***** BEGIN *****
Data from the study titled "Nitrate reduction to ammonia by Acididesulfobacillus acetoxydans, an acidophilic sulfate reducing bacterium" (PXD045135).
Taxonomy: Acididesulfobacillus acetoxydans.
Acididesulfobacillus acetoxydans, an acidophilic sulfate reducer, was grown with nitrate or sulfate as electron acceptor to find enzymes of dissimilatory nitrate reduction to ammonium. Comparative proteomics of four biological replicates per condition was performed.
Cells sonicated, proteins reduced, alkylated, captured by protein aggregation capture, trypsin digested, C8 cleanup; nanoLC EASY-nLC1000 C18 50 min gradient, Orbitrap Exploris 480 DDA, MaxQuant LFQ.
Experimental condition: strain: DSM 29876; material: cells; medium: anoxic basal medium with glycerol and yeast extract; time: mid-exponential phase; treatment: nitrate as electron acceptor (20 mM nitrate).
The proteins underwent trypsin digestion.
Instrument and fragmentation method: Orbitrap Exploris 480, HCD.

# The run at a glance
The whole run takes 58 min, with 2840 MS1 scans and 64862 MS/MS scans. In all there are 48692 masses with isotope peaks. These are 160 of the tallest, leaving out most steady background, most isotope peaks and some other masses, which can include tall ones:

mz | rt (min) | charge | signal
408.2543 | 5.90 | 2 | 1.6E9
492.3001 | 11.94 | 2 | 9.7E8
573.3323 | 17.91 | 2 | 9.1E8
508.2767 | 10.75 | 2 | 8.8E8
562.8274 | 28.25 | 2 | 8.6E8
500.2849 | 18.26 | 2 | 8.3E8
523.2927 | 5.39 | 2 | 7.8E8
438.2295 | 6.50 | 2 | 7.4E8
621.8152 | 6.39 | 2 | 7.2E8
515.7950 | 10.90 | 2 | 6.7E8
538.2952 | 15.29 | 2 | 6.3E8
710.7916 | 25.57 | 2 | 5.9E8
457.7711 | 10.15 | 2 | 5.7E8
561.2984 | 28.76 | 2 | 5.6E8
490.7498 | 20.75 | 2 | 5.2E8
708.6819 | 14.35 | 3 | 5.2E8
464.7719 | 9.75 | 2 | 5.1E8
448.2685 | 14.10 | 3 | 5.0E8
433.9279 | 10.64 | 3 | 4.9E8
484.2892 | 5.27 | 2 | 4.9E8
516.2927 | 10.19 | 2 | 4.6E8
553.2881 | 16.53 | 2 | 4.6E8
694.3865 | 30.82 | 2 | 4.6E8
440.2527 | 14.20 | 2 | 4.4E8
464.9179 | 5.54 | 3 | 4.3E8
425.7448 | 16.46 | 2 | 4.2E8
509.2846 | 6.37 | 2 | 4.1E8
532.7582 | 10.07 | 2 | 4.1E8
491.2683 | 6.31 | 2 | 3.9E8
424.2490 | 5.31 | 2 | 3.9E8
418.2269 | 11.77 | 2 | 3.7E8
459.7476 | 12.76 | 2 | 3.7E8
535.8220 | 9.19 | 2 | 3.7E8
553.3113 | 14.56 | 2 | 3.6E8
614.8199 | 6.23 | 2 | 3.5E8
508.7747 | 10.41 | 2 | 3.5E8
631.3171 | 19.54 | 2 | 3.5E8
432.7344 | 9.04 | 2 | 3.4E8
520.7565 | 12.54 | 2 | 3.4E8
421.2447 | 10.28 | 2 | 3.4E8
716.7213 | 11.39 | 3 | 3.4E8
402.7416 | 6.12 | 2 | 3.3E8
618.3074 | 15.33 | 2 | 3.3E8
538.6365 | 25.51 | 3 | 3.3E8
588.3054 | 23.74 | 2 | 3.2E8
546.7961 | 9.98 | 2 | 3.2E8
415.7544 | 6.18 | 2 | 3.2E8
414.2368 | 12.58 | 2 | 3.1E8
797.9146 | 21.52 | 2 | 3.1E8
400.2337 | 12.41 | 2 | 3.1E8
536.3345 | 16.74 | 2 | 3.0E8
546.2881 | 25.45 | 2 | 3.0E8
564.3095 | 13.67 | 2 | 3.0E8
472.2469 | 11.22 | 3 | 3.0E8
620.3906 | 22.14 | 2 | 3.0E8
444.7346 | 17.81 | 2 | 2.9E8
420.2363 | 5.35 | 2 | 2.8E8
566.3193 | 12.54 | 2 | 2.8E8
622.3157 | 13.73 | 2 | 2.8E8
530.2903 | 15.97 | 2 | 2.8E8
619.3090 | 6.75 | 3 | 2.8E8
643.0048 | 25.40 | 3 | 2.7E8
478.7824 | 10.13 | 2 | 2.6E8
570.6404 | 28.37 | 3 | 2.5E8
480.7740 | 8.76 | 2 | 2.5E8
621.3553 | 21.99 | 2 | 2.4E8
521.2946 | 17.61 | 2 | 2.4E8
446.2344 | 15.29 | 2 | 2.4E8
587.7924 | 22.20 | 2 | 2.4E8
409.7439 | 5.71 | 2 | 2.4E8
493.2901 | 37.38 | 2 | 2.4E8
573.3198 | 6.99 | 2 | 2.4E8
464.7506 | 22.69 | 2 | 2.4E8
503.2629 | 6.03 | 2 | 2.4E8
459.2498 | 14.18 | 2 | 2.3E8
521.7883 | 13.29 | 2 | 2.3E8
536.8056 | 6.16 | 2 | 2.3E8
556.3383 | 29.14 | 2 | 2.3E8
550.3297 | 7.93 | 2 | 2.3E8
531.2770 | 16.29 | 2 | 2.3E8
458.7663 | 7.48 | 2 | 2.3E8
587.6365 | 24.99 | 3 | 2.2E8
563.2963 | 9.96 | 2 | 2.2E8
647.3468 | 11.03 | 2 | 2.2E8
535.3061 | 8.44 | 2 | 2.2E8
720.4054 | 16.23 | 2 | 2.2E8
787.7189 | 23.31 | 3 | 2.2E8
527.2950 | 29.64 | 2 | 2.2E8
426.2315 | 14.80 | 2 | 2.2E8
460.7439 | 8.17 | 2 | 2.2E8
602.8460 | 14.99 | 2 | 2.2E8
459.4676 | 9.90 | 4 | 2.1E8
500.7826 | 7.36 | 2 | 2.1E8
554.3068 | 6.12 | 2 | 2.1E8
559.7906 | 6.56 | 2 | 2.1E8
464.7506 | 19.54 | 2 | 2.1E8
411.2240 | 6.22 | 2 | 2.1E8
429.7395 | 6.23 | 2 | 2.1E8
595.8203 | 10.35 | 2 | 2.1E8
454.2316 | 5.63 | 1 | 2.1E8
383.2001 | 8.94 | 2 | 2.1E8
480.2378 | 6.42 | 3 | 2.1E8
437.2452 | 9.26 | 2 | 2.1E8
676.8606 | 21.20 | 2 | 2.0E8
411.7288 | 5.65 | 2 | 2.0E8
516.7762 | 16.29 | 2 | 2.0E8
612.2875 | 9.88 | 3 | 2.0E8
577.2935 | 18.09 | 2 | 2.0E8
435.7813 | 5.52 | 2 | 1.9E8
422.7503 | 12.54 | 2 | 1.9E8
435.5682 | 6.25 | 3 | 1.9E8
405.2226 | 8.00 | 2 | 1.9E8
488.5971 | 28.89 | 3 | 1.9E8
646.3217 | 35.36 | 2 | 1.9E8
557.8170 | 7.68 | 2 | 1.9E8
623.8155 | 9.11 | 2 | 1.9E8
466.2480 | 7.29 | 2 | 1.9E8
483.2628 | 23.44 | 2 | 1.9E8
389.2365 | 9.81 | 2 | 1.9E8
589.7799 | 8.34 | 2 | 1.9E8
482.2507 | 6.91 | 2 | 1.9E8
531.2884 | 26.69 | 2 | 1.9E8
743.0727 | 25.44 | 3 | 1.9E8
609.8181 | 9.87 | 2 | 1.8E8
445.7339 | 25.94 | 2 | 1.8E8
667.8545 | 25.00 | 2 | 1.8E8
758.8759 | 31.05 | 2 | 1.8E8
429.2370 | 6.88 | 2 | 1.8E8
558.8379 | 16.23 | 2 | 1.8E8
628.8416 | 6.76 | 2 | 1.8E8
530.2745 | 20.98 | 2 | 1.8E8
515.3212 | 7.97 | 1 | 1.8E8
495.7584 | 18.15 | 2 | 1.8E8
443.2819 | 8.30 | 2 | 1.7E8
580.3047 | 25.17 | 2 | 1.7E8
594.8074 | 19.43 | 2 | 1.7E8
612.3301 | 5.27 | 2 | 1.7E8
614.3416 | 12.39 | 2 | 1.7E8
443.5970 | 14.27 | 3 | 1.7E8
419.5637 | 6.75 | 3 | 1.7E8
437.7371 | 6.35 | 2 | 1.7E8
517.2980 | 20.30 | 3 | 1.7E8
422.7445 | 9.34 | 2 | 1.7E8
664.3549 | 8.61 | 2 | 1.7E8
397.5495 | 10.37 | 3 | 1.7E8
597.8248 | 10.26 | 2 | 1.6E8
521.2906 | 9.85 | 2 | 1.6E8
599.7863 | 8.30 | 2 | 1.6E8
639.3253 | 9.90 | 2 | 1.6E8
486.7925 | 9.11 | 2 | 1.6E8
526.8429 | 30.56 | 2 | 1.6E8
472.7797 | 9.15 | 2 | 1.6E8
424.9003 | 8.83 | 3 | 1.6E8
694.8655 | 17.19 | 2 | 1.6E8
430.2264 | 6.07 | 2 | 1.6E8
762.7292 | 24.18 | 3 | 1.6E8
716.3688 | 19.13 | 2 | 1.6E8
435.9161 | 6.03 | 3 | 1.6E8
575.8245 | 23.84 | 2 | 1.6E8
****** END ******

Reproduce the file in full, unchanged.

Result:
Data from the study titled "Nitrate reduction to ammonia by Acididesulfobacillus acetoxydans, an acidophilic sulfate reducing bacterium" (PXD045135).
Taxonomy: Acididesulfobacillus acetoxydans.
Acididesulfobacillus acetoxydans, an acidophilic sulfate reducer, was grown with nitrate or sulfate as electron acceptor to find enzymes of dissimilatory nitrate reduction to ammonium. Comparative proteomics of four biological replicates per condition was performed.
Cells sonicated, proteins reduced, alkylated, captured by protein aggregation capture, trypsin digested, C8 cleanup; nanoLC EASY-nLC1000 C18 50 min gradient, Orbitrap Exploris 480 DDA, MaxQuant LFQ.
Experimental condition: strain: DSM 29876; material: cells; medium: anoxic basal medium with glycerol and yeast extract; time: mid-exponential phase; treatment: nitrate as electron acceptor (20 mM nitrate).
The proteins underwent trypsin digestion.
Instrument and fragmentation method: Orbitrap Exploris 480, HCD.

# The run at a glance
The whole run takes 58 min, with 2840 MS1 scans and 64862 MS/MS scans. In all there are 48692 masses with isotope peaks. These are 160 of the tallest, leaving out most steady background, most isotope peaks and some other masses, which can include tall ones:

mz | rt (min) | charge | signal
408.2543 | 5.90 | 2 | 1.6E9
492.3001 | 11.94 | 2 | 9.7E8
573.3323 | 17.91 | 2 | 9.1E8
508.2767 | 10.75 | 2 | 8.8E8
562.8274 | 28.25 | 2 | 8.6E8
500.2849 | 18.26 | 2 | 8.3E8
523.2927 | 5.39 | 2 | 7.8E8
438.2295 | 6.50 | 2 | 7.4E8
621.8152 | 6.39 | 2 | 7.2E8
515.7950 | 10.90 | 2 | 6.7E8
538.2952 | 15.29 | 2 | 6.3E8
710.7916 | 25.57 | 2 | 5.9E8
457.7711 | 10.15 | 2 | 5.7E8
561.2984 | 28.76 | 2 | 5.6E8
490.7498 | 20.75 | 2 | 5.2E8
708.6819 | 14.35 | 3 | 5.2E8
464.7719 | 9.75 | 2 | 5.1E8
448.2685 | 14.10 | 3 | 5.0E8
433.9279 | 10.64 | 3 | 4.9E8
484.2892 | 5.27 | 2 | 4.9E8
516.2927 | 10.19 | 2 | 4.6E8
553.2881 | 16.53 | 2 | 4.6E8
694.3865 | 30.82 | 2 | 4.6E8
440.2527 | 14.20 | 2 | 4.4E8
464.9179 | 5.54 | 3 | 4.3E8
425.7448 | 16.46 | 2 | 4.2E8
509.2846 | 6.37 | 2 | 4.1E8
532.7582 | 10.07 | 2 | 4.1E8
491.2683 | 6.31 | 2 | 3.9E8
424.2490 | 5.31 | 2 | 3.9E8
418.2269 | 11.77 | 2 | 3.7E8
459.7476 | 12.76 | 2 | 3.7E8
535.8220 | 9.19 | 2 | 3.7E8
553.3113 | 14.56 | 2 | 3.6E8
614.8199 | 6.23 | 2 | 3.5E8
508.7747 | 10.41 | 2 | 3.5E8
631.3171 | 19.54 | 2 | 3.5E8
432.7344 | 9.04 | 2 | 3.4E8
520.7565 | 12.54 | 2 | 3.4E8
421.2447 | 10.28 | 2 | 3.4E8
716.7213 | 11.39 | 3 | 3.4E8
402.7416 | 6.12 | 2 | 3.3E8
618.3074 | 15.33 | 2 | 3.3E8
538.6365 | 25.51 | 3 | 3.3E8
588.3054 | 23.74 | 2 | 3.2E8
546.7961 | 9.98 | 2 | 3.2E8
415.7544 | 6.18 | 2 | 3.2E8
414.2368 | 12.58 | 2 | 3.1E8
797.9146 | 21.52 | 2 | 3.1E8
400.2337 | 12.41 | 2 | 3.1E8
536.3345 | 16.74 | 2 | 3.0E8
546.2881 | 25.45 | 2 | 3.0E8
564.3095 | 13.67 | 2 | 3.0E8
472.2469 | 11.22 | 3 | 3.0E8
620.3906 | 22.14 | 2 | 3.0E8
444.7346 | 17.81 | 2 | 2.9E8
420.2363 | 5.35 | 2 | 2.8E8
566.3193 | 12.54 | 2 | 2.8E8
622.3157 | 13.73 | 2 | 2.8E8
530.2903 | 15.97 | 2 | 2.8E8
619.3090 | 6.75 | 3 | 2.8E8
643.0048 | 25.40 | 3 | 2.7E8
478.7824 | 10.13 | 2 | 2.6E8
570.6404 | 28.37 | 3 | 2.5E8
480.7740 | 8.76 | 2 | 2.5E8
621.3553 | 21.99 | 2 | 2.4E8
521.2946 | 17.61 | 2 | 2.4E8
446.2344 | 15.29 | 2 | 2.4E8
587.7924 | 22.20 | 2 | 2.4E8
409.7439 | 5.71 | 2 | 2.4E8
493.2901 | 37.38 | 2 | 2.4E8
573.3198 | 6.99 | 2 | 2.4E8
464.7506 | 22.69 | 2 | 2.4E8
503.2629 | 6.03 | 2 | 2.4E8
459.2498 | 14.18 | 2 | 2.3E8
521.7883 | 13.29 | 2 | 2.3E8
536.8056 | 6.16 | 2 | 2.3E8
556.3383 | 29.14 | 2 | 2.3E8
550.3297 | 7.93 | 2 | 2.3E8
531.2770 | 16.29 | 2 | 2.3E8
458.7663 | 7.48 | 2 | 2.3E8
587.6365 | 24.99 | 3 | 2.2E8
563.2963 | 9.96 | 2 | 2.2E8
647.3468 | 11.03 | 2 | 2.2E8
535.3061 | 8.44 | 2 | 2.2E8
720.4054 | 16.23 | 2 | 2.2E8
787.7189 | 23.31 | 3 | 2.2E8
527.2950 | 29.64 | 2 | 2.2E8
426.2315 | 14.80 | 2 | 2.2E8
460.7439 | 8.17 | 2 | 2.2E8
602.8460 | 14.99 | 2 | 2.2E8
459.4676 | 9.90 | 4 | 2.1E8
500.7826 | 7.36 | 2 | 2.1E8
554.3068 | 6.12 | 2 | 2.1E8
559.7906 | 6.56 | 2 | 2.1E8
464.7506 | 19.54 | 2 | 2.1E8
411.2240 | 6.22 | 2 | 2.1E8
429.7395 | 6.23 | 2 | 2.1E8
595.8203 | 10.35 | 2 | 2.1E8
454.2316 | 5.63 | 1 | 2.1E8
383.2001 | 8.94 | 2 | 2.1E8
480.2378 | 6.42 | 3 | 2.1E8
437.2452 | 9.26 | 2 | 2.1E8
676.8606 | 21.20 | 2 | 2.0E8
411.7288 | 5.65 | 2 | 2.0E8
516.7762 | 16.29 | 2 | 2.0E8
612.2875 | 9.88 | 3 | 2.0E8
577.2935 | 18.09 | 2 | 2.0E8
435.7813 | 5.52 | 2 | 1.9E8
422.7503 | 12.54 | 2 | 1.9E8
435.5682 | 6.25 | 3 | 1.9E8
405.2226 | 8.00 | 2 | 1.9E8
488.5971 | 28.89 | 3 | 1.9E8
646.3217 | 35.36 | 2 | 1.9E8
557.8170 | 7.68 | 2 | 1.9E8
623.8155 | 9.11 | 2 | 1.9E8
466.2480 | 7.29 | 2 | 1.9E8
483.2628 | 23.44 | 2 | 1.9E8
389.2365 | 9.81 | 2 | 1.9E8
589.7799 | 8.34 | 2 | 1.9E8
482.2507 | 6.91 | 2 | 1.9E8
531.2884 | 26.69 | 2 | 1.9E8
743.0727 | 25.44 | 3 | 1.9E8
609.8181 | 9.87 | 2 | 1.8E8
445.7339 | 25.94 | 2 | 1.8E8
667.8545 | 25.00 | 2 | 1.8E8
758.8759 | 31.05 | 2 | 1.8E8
429.2370 | 6.88 | 2 | 1.8E8
558.8379 | 16.23 | 2 | 1.8E8
628.8416 | 6.76 | 2 | 1.8E8
530.2745 | 20.98 | 2 | 1.8E8
515.3212 | 7.97 | 1 | 1.8E8
495.7584 | 18.15 | 2 | 1.8E8
443.2819 | 8.30 | 2 | 1.7E8
580.3047 | 25.17 | 2 | 1.7E8
594.8074 | 19.43 | 2 | 1.7E8
612.3301 | 5.27 | 2 | 1.7E8
614.3416 | 12.39 | 2 | 1.7E8
443.5970 | 14.27 | 3 | 1.7E8
419.5637 | 6.75 | 3 | 1.7E8
437.7371 | 6.35 | 2 | 1.7E8
517.2980 | 20.30 | 3 | 1.7E8
422.7445 | 9.34 | 2 | 1.7E8
664.3549 | 8.61 | 2 | 1.7E8
397.5495 | 10.37 | 3 | 1.7E8
597.8248 | 10.26 | 2 | 1.6E8
521.2906 | 9.85 | 2 | 1.6E8
599.7863 | 8.30 | 2 | 1.6E8
639.3253 | 9.90 | 2 | 1.6E8
486.7925 | 9.11 | 2 | 1.6E8
526.8429 | 30.56 | 2 | 1.6E8
472.7797 | 9.15 | 2 | 1.6E8
424.9003 | 8.83 | 3 | 1.6E8
694.8655 | 17.19 | 2 | 1.6E8
430.2264 | 6.07 | 2 | 1.6E8
762.7292 | 24.18 | 3 | 1.6E8
716.3688 | 19.13 | 2 | 1.6E8
435.9161 | 6.03 | 3 | 1.6E8
575.8245 | 23.84 | 2 | 1.6E8